I don’t want to sound alarmist, but I was deeply disturbed by the recent pronouncements from the IPCC. This learned international organisation concluded that the concentration of carbon dioxide (CO2) in the atmosphere has grown to levels not seen for 3 million years, and that about half of cumulative anthropogenic CO2 emissions between 1750 and 2010 have occurred in the last 40 years. It also reported that the majority of the CO2comes from the burning of fossil fuels, that any reduction in the annual emissions of the gas into the atmosphere caused by the recent global recession has now been erased, and that the concentration of CO2in the atmosphere continues to increase!
The language of the IPCC has turned from one of finding a corrective solution to one of problem mitigation. We are going to have to adapt to live with the consequences of climate change in terms of increased air and sea temperatures, and perhaps more variable weather patterns too. However, we can impact the degree to which our lives and those of future generations will be altered from current levels. This is where sustainable development has a key role to play.
With mitigation in mind, I immediately think of two groups of actions that will have implications for the coatings industry. The first is conservation and the second, which may come as a surprise, is the preservation of diversity. Both were underlined by a recent visit I made to the Galapagos Islands.
The Galapagos is a group of about 140 islands off the coast of Ecuador that have developed independently of one other as a result of their isolation and different ecosystems. Many islands lack fresh water and are very hot, given that they are on the equator, and yet life is evident in profusion. The islands have become a national park in which conservation is key, and human beings are infrequent and controlled guests. The animals, fish, birds and plants are therefore allowed to develop and evolve in their own way. No wonder these islands prompted Charles Darwin to develop his Theory of Evolution. Getting back to the IPCC report, it looks as if mankind is in for a period of evolution due to climate change.
The theme of conservation is exemplified in the way the islands are now managed and controlled. Not only is it illegal to interfere in the life cycle of the wildlife on the islands, but where human beings are permitted, actions have been taken to minimise their impact. This is best seen at Baltra airport where the majority of Galapagos tourists arrive.
The local government in the Galapagos has realised that air travel can pollute, and has taken mitigation steps in the way the airport has been designed. Displayed proudly around the walls of the terminal are a series of posters that describe elements of the airport design that not only exemplify sustainable development at work but also offer opportunities to create demand for the coatings industry. They are as follows:
·Metallic columns built from petroleum exploration pipes recovered from the Ecuadorian jungle leading to the efficient use of raw materials, reduced usage of energy and reduced contamination of the jungle.
- The use of new solar panels to generate the electrical energy required to run the airport.
- Furnishings with environmental declarations based on their sustainable and eco-friendly manufacturing using certified sources of wood or recycled materials.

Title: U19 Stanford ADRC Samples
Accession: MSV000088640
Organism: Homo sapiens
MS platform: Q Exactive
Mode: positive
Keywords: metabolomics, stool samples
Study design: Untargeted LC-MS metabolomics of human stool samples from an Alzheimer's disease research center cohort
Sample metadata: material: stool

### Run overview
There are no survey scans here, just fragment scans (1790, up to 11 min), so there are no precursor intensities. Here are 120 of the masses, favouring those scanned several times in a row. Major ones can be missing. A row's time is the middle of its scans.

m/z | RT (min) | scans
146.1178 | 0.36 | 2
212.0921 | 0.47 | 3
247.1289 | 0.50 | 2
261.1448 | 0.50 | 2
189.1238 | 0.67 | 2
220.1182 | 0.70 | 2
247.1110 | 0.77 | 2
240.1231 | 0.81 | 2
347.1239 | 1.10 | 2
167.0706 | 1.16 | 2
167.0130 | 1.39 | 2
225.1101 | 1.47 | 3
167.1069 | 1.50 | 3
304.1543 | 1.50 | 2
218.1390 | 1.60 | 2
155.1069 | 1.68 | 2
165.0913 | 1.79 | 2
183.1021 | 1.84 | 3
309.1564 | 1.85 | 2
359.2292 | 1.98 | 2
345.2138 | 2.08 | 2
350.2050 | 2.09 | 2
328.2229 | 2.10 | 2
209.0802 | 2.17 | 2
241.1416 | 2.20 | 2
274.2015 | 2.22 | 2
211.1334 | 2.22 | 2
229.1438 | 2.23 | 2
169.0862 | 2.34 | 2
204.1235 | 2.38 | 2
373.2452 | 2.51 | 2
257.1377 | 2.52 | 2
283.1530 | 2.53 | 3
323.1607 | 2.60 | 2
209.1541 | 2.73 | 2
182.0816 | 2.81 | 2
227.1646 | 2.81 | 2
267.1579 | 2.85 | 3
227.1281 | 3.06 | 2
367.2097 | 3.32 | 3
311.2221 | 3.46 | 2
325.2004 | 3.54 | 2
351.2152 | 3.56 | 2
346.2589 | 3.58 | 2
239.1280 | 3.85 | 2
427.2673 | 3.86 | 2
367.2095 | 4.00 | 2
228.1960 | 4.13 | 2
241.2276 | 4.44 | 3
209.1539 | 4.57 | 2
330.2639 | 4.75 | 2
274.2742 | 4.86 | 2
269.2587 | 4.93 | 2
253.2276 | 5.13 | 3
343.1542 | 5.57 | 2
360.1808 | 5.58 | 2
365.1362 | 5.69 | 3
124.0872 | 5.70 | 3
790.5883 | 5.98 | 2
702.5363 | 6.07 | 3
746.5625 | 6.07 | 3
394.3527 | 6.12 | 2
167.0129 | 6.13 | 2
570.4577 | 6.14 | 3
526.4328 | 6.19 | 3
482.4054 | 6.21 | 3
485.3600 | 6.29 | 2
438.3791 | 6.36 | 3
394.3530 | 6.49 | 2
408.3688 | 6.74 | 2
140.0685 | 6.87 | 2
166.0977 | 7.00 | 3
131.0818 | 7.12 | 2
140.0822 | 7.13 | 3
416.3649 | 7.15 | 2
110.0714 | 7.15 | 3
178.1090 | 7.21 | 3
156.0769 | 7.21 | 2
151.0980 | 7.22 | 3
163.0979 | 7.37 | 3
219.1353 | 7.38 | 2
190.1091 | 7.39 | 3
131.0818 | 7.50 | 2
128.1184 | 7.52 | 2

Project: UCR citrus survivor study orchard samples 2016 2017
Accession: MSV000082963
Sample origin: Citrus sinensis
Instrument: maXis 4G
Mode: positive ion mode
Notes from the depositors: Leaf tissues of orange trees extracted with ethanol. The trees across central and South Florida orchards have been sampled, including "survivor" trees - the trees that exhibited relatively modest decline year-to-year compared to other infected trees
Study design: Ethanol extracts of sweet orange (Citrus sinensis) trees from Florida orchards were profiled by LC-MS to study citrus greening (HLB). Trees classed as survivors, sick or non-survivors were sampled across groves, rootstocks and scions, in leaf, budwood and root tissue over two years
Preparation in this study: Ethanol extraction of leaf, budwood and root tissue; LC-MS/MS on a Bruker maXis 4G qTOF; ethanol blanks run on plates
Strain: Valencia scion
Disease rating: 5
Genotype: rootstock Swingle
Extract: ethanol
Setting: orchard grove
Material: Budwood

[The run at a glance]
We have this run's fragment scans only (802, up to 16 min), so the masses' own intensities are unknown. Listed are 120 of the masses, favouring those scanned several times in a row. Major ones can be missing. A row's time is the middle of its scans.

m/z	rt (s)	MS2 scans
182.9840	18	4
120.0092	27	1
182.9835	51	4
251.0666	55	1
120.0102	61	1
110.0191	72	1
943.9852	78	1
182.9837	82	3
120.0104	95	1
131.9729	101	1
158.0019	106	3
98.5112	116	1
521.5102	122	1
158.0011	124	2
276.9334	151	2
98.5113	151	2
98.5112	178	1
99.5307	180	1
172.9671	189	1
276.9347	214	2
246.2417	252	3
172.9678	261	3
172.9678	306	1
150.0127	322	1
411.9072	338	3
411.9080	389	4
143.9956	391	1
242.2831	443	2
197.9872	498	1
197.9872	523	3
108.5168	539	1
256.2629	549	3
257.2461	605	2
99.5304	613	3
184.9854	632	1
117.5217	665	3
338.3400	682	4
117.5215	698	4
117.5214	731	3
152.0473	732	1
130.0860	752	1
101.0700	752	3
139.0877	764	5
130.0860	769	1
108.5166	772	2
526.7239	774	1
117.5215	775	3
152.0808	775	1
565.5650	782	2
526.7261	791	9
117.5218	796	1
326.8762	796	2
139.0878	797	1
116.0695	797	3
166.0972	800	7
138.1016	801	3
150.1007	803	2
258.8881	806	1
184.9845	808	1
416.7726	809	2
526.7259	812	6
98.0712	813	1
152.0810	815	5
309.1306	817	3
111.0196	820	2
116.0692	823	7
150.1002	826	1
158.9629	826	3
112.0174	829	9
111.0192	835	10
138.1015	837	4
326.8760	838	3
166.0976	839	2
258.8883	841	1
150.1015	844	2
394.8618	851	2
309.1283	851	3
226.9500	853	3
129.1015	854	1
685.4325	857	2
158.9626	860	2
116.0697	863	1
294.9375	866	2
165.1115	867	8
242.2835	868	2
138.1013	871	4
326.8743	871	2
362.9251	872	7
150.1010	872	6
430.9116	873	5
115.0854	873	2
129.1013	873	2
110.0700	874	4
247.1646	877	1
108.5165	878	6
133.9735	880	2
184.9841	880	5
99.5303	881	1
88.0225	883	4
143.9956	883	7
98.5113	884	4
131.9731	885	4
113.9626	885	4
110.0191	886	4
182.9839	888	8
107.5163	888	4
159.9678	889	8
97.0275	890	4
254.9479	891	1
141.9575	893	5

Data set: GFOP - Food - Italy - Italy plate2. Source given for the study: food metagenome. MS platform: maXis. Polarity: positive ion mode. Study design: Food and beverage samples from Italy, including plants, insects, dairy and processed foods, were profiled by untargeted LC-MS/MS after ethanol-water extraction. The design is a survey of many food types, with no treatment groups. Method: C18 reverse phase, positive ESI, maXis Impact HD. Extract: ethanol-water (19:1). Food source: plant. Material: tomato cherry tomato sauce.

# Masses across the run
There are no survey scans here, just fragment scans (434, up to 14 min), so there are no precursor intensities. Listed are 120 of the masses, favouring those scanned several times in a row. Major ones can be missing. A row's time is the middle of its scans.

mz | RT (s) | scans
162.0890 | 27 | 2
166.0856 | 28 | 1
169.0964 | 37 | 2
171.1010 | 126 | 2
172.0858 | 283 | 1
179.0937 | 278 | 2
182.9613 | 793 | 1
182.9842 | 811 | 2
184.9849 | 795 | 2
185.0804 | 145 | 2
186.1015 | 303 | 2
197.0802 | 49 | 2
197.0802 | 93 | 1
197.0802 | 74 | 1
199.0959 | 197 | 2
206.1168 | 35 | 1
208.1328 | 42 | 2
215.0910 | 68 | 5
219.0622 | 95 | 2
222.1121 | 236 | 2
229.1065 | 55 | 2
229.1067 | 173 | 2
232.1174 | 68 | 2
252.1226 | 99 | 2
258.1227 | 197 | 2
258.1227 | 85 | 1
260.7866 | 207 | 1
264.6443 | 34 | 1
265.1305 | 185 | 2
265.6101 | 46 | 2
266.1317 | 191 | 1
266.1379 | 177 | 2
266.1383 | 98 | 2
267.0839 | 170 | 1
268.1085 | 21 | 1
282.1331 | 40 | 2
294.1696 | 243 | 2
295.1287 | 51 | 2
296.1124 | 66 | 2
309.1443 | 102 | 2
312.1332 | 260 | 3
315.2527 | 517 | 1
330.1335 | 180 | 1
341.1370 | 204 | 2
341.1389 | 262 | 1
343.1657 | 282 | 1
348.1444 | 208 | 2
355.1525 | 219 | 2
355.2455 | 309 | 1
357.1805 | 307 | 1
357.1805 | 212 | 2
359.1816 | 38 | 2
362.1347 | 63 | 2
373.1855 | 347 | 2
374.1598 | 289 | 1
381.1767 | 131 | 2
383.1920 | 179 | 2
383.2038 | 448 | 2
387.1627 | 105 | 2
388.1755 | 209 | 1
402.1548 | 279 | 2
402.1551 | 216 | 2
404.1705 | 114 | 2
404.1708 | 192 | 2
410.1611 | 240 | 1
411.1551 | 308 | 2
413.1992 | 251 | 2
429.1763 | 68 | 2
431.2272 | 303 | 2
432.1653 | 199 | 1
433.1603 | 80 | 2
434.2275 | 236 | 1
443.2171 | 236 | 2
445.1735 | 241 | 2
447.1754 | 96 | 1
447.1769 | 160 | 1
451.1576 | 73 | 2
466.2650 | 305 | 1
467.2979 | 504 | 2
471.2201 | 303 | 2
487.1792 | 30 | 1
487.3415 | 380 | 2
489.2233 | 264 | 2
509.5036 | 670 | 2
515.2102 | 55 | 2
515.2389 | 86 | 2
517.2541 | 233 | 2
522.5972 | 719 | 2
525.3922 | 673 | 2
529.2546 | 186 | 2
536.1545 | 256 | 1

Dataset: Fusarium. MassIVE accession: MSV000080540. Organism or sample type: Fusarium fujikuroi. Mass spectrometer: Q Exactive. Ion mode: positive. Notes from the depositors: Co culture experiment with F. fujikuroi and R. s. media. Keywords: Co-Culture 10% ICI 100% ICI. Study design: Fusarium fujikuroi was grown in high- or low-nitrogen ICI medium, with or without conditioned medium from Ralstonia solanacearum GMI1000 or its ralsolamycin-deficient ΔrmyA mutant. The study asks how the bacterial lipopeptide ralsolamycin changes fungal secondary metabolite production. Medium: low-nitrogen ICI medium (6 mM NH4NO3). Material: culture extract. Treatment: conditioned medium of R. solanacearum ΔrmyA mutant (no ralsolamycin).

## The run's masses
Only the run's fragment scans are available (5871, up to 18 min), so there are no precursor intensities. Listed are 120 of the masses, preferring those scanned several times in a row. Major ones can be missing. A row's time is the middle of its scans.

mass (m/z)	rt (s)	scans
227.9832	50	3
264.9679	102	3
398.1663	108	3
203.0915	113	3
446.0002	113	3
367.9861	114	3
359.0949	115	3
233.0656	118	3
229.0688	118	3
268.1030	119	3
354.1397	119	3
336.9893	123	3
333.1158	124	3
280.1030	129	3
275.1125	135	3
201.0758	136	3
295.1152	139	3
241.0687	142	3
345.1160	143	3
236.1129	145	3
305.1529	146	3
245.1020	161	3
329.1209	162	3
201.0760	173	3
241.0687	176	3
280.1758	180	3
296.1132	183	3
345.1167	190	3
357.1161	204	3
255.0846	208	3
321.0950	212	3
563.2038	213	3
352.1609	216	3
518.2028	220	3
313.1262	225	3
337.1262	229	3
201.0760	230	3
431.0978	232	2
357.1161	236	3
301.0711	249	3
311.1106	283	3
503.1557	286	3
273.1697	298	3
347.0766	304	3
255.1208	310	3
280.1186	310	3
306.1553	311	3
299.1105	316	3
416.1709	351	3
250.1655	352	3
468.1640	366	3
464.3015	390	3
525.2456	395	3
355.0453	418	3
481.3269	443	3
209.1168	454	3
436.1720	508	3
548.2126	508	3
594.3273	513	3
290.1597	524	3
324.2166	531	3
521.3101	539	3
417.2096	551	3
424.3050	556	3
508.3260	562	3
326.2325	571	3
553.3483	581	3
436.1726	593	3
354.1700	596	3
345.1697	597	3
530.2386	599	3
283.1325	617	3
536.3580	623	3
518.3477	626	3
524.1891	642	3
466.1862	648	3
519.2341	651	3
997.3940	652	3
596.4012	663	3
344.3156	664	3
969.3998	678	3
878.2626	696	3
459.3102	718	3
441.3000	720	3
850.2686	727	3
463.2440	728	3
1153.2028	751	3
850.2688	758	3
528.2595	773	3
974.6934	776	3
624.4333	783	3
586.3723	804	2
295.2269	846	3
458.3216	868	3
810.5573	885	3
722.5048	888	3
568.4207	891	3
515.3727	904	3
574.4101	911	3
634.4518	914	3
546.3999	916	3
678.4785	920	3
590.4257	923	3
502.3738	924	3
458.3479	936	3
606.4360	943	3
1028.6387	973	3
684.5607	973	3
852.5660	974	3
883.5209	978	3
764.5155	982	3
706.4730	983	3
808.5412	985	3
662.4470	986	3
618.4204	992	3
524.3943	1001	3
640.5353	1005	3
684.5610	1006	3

- Floors made of concrete using local materials such as gravel and sand, coloured gray to absorb less heat than other floor colours to avoid what they call the ‘heat island effect’.
- Terminal buildings that have been designed with wide areas and tall ceilings to allow ventilation and natural light entry.
- Industrial fans that help air circulation and mechanical louvers that work automatically through both temperature and CO2sensors to extract air once temperatures begin to rise.
- The relocation of plants that are endemic to the island to areas recovered around the terminal that once formed part of a U.S. Air Force base there in the 1940s.
- The selection of ecological stainless steel and eco-solving inks printed on vinyl for signs around the airport.
These actions echo the many initiatives that are being developed and exploited today across the globe and require support from the coatings industry. Enhanced functionality of coatings, increased longevity and substrate protection, use of non-toxic materials and waste paint recovery schemes all contribute to the conservation theme.
Then there is diversity. The concept of diversity recognises that, as the world changes, only those that can adapt will survive. The stunning statistic for me is that the Galapagos has retained 90% of its diversity of animals and plants, while Hawaii, a similar group of islands to the North have lost 90% of their diversity. One assumes that human beings have had a hand in that change.
So, how does diversity relate to the coatings industry? At the recent ACS show and conference in Atlanta, an opinion poll was taken in which participants were asked whether they saw a future for renewable raw materials. Nearly 90% of respondents believed that renewable resources would replace 20% or less of the supply slate over the next five years.
This blog argues that the coatings industry needs to plan now for a more diverse set of raw material sources. To rely on petrochemical feedstocks and other finite sources of raw materials alone leaves the industry open to both shortages in the long term and strong criticism by society in the shorter term as CO2levels in the atmosphere continue to rise.
I have heard it said that it takes a crisis to deliver significant change and improvement. The recent report from the IPCC indicates to me that a crisis is not far away, and that the coatings industry has a leading role to play in mitigation to help the world avoid the most potentially serious scenarios described by climate change experts.
We have been warned!